30,000 Islands of Georgian Bay - The Largest Freshwater Archipelago

Just north of Toronto lies one of the most beautiful regions in Canada commonly referred to as Cottage Country.  A big part of it is called...

Just north of Toronto lies one of the most beautiful regions in Canada commonly referred to as Cottage Country.  A big part of it is called Muskoka, a well-known weekend gateway and a popular vacation destination for people from all over Canada and the northeastern US. Most people who come to Muskoka are from Toronto though, because every Torontonian seems to love Muskoka. And you know exactly what I mean if you happened to get stuck in heavy traffic on summer long weekends on Highway 400 that connects Muskoka and Toronto. But today, I'm going to show you another place called 30,000 islands of Georgian Bay, a little less known yet even more beautiful comparing to Muskoka.  

Red rocks, sparkling water and beautiful windswept white pines ensure you'll have breathtaking views wherever you go in the 30,000 islands region.
For those who think that 30,000 islands is a joke, take a look at the aerial view map below.  
Because those are real islands, albeit some of them are as small as a few big rocks, you'll likely need a boat or at least a kayak or a canoe if you want to explore any of those islands. 
I believe the best way to visit the islands it to reserve a backcountry campsite on one of the islands at Massassauga Provincial Park. Many campsites are on small islands, so you'll literally have your own private island during your stay.
On the 2016 Thanksgiving long weekend in October, I decided to go camping at Killbear Provincial Park located just north of Parry Sounds, Ontario. Canoeing to one of the uninhabited islands at Massassauga Provincial Park would be a little bit too adventurous in subzero overnight temperatures. 
I've been to Killbear Provincial Park before, and always felt refreshed after my visit. It's such a nice place with beautiful scenery and plenty of wildlife, which always makes me want to come back.
Not only does the park have hiking and biking trails, beaches, picnic areas and campgrounds, but also you can enjoy one of the most beautiful sunsets in your life as the park is known for its unforgettable sunset viewing. 
Park's staff promotes a wildlife awareness among visitors as not everyone realizes they are in a black bear country where a bear encounter is possible. Unfortunately, some people still don't know how to properly store food to ensure it does not attract bears. Not only is it life-threatening when a bear comes for food to a campsite, but also once a bear has tried a human food, it'll want to come back which often means that that bear has to be tranquilized and relocated to a wild place, or even killed. Hence, I guess, the name of the park. The bear trap pictured below has some smelly food inside, so it's supposed to catch a bear that has already tried a human food. But one of the rangers mentioned that this bear trap is sitting there mostly to raise awareness.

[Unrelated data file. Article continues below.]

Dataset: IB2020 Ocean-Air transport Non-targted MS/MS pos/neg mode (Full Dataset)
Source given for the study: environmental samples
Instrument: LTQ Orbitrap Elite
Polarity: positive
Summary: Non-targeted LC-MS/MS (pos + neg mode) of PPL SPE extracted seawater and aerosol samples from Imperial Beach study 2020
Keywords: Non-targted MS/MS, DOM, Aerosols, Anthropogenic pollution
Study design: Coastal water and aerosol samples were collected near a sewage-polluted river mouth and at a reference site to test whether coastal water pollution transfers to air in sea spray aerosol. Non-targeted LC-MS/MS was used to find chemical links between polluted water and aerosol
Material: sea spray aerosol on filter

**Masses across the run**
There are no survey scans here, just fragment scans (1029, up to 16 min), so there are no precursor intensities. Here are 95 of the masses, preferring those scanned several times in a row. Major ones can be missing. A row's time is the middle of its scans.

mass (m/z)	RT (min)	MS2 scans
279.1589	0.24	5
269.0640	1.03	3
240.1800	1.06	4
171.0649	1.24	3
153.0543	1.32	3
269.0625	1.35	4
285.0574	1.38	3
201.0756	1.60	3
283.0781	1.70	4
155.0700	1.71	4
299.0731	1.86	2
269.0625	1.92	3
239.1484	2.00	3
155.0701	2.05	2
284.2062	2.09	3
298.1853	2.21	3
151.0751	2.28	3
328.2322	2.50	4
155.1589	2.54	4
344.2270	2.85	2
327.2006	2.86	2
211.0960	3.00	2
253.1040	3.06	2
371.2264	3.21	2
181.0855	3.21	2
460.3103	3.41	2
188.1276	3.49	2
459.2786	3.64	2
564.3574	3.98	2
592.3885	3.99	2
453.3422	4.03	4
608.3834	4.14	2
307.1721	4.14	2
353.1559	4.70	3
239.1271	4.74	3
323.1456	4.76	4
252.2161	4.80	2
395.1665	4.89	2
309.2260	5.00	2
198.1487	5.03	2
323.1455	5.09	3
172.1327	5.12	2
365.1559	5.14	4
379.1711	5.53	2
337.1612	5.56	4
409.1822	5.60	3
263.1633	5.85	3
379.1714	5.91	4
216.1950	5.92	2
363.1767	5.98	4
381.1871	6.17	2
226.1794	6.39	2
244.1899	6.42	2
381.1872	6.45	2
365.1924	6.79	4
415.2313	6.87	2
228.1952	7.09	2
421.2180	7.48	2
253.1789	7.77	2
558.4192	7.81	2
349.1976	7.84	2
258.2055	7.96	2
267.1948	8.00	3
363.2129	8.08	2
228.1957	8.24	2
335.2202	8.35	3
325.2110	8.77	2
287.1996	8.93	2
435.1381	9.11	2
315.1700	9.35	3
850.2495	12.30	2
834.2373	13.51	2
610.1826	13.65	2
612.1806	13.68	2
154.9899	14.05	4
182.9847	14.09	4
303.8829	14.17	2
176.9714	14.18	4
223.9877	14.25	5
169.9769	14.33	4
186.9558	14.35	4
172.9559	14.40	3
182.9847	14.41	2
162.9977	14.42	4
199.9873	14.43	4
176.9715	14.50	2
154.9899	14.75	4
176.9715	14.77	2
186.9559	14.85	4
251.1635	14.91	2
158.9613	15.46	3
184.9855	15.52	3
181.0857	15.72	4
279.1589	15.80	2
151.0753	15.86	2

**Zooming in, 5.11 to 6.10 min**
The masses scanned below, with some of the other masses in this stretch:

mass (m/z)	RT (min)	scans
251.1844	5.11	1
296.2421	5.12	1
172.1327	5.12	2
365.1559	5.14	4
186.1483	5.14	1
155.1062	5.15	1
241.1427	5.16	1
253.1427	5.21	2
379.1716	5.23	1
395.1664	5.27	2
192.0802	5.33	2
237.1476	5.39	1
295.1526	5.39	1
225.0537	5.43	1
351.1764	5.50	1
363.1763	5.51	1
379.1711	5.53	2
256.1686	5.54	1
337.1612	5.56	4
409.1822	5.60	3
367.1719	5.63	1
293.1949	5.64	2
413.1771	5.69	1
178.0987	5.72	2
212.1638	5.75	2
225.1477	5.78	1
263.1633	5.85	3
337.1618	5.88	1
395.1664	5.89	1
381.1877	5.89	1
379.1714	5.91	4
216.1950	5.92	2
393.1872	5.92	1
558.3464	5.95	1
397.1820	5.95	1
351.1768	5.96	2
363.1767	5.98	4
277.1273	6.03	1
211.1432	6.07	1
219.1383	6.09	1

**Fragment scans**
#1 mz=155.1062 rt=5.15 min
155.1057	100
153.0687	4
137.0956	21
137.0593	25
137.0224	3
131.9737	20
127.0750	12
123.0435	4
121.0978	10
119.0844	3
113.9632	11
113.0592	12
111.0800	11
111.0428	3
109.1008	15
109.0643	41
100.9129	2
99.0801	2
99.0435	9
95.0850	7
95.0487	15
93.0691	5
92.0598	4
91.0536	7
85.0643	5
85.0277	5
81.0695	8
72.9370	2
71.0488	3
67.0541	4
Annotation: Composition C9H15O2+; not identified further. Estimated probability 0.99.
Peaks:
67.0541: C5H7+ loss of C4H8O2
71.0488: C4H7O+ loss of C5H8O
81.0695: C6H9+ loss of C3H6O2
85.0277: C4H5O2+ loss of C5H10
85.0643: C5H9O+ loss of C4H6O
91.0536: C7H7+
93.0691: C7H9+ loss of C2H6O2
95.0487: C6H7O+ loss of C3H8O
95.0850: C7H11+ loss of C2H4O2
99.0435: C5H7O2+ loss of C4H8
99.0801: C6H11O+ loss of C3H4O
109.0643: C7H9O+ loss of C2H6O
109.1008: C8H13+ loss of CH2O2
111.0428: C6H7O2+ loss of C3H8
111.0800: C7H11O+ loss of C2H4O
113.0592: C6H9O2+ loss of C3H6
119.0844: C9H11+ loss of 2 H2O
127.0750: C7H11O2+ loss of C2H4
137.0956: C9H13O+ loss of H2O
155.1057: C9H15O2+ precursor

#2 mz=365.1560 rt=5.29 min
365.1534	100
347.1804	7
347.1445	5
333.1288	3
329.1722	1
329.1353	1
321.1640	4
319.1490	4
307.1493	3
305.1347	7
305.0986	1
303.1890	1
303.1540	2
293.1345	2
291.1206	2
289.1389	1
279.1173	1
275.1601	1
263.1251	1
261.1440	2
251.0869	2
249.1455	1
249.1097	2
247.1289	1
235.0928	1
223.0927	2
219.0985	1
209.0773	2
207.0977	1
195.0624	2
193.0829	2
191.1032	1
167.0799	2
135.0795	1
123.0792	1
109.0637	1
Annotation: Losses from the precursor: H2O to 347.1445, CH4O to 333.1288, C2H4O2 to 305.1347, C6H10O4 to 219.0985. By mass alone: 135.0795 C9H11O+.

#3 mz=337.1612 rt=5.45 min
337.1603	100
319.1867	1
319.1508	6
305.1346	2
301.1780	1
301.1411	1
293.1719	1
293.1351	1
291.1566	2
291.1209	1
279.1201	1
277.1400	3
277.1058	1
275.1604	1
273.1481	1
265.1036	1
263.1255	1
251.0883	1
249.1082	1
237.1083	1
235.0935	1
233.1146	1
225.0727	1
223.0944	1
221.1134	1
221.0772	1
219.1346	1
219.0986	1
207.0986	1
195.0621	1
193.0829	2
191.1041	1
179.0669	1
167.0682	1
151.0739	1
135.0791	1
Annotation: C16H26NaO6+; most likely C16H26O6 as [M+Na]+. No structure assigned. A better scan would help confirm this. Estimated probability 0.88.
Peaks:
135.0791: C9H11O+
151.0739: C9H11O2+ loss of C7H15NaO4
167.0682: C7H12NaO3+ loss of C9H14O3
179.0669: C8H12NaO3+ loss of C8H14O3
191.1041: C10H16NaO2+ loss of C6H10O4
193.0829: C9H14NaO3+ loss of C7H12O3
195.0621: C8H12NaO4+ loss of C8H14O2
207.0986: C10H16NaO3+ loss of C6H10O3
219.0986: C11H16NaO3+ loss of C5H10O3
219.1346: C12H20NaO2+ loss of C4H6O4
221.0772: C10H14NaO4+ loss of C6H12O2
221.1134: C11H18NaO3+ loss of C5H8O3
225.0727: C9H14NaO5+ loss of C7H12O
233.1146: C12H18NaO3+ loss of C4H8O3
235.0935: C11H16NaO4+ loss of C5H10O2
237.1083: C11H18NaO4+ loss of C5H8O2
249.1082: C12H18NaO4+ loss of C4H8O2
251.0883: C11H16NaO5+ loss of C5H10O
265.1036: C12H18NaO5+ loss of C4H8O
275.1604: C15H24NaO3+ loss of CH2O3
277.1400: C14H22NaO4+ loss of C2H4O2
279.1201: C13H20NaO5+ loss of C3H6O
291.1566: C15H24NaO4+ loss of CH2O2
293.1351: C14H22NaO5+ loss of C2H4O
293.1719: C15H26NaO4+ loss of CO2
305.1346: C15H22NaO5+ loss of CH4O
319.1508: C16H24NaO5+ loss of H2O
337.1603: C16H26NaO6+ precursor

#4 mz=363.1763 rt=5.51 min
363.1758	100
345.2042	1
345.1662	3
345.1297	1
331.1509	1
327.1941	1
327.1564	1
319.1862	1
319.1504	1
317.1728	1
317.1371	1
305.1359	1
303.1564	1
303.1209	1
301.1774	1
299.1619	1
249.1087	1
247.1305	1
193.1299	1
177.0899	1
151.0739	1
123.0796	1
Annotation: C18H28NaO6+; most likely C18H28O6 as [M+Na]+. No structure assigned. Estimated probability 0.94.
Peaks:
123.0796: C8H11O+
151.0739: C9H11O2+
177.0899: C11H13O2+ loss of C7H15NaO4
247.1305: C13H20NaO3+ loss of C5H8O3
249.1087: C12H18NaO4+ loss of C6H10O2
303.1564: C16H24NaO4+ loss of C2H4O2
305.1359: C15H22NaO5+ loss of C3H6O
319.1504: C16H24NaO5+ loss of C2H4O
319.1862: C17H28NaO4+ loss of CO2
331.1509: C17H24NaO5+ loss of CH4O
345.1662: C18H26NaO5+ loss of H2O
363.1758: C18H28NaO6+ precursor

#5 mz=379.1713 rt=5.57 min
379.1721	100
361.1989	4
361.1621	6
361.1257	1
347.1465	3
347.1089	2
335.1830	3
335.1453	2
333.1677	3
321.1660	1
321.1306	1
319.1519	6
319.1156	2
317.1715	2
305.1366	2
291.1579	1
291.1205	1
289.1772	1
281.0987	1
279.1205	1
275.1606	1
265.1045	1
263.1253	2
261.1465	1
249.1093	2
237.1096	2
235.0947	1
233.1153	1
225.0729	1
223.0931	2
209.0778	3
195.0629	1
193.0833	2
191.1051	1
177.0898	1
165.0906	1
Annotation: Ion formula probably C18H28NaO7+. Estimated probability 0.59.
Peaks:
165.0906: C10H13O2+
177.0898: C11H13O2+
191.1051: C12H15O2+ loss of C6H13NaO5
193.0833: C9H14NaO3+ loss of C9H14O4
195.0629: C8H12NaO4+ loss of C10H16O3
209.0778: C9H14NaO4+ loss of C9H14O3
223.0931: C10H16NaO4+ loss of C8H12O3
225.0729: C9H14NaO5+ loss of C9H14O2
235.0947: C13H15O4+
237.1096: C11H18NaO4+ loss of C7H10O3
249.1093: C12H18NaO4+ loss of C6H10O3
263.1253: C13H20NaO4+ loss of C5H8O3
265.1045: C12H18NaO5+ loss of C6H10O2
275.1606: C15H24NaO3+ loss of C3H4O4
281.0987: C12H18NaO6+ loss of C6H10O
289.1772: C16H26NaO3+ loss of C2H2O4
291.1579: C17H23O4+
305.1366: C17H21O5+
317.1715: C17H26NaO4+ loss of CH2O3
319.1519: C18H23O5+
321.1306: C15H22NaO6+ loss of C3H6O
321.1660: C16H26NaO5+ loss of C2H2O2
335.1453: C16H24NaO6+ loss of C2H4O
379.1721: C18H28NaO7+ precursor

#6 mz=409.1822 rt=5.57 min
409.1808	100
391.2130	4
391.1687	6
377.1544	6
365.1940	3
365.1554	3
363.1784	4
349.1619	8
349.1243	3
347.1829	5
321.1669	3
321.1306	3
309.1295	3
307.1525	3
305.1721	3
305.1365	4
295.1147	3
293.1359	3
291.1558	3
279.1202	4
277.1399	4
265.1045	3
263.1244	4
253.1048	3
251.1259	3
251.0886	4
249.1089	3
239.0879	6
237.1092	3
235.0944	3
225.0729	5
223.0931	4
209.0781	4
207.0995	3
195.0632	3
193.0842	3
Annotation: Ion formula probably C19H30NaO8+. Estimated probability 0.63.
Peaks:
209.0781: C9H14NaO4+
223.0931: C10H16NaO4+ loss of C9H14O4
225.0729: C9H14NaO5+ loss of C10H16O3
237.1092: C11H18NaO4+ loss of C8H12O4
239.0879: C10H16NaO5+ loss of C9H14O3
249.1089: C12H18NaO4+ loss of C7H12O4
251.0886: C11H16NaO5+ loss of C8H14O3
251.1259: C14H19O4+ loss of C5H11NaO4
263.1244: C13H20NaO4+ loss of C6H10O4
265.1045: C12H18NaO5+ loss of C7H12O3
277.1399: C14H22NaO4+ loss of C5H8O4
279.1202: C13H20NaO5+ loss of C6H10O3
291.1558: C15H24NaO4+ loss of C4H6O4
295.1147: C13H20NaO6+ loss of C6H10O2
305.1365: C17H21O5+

Besides enjoying the nature, putting up a campfire or doing some activities, Killbear Provincial Park offers you a chance to get to know a little bit about exciting geological features and rich natural history of the 30,000 islands region where the park is located. 
As the name of this article suggests, 30,000 islands of Georgian Bay is the largest freshwater archipelago in the world. Out of other Great Lakes (Georgian Bay is a bay on Lake Huron), only Georgian Bay and Lake Ontario have archipelagos (the archipelago on Lake Ontario is called 1,000 islands). To answer the question why there are archipelagos only in this part of Great Lakes, I'll first need to explain to you what the Canadian Shield is.
Canadian Shield is biggest of the six geological regions in Canada and covers over half of the country. One of the distinct features of the Canadian Shield is an exposed igneous rock with a thin layer of soil. 
Canadian Shield forms an old geological core of North America. It's hard to believe, but the Canadian Shield used to be a high mountains region, similar to the one in Himalaya. 
So why are there so many islands where the Canadian Shield reaches the Great Lakes? The answer is gneiss (pronounced 'nice'). 
Gneiss is a metamorphic rock which means that it was formed deep underground under an enormous pressure. You can easily distinguish gneiss from granite and other rocks by its unique mixture of dark and lights layers.
One of the unique features of gneiss is that its dark and light layers have different resistance to erosion: lights layers are more durable while dark layers erode faster, making pits that are filled with water. With mostly flat topography, this creates multiple islands. 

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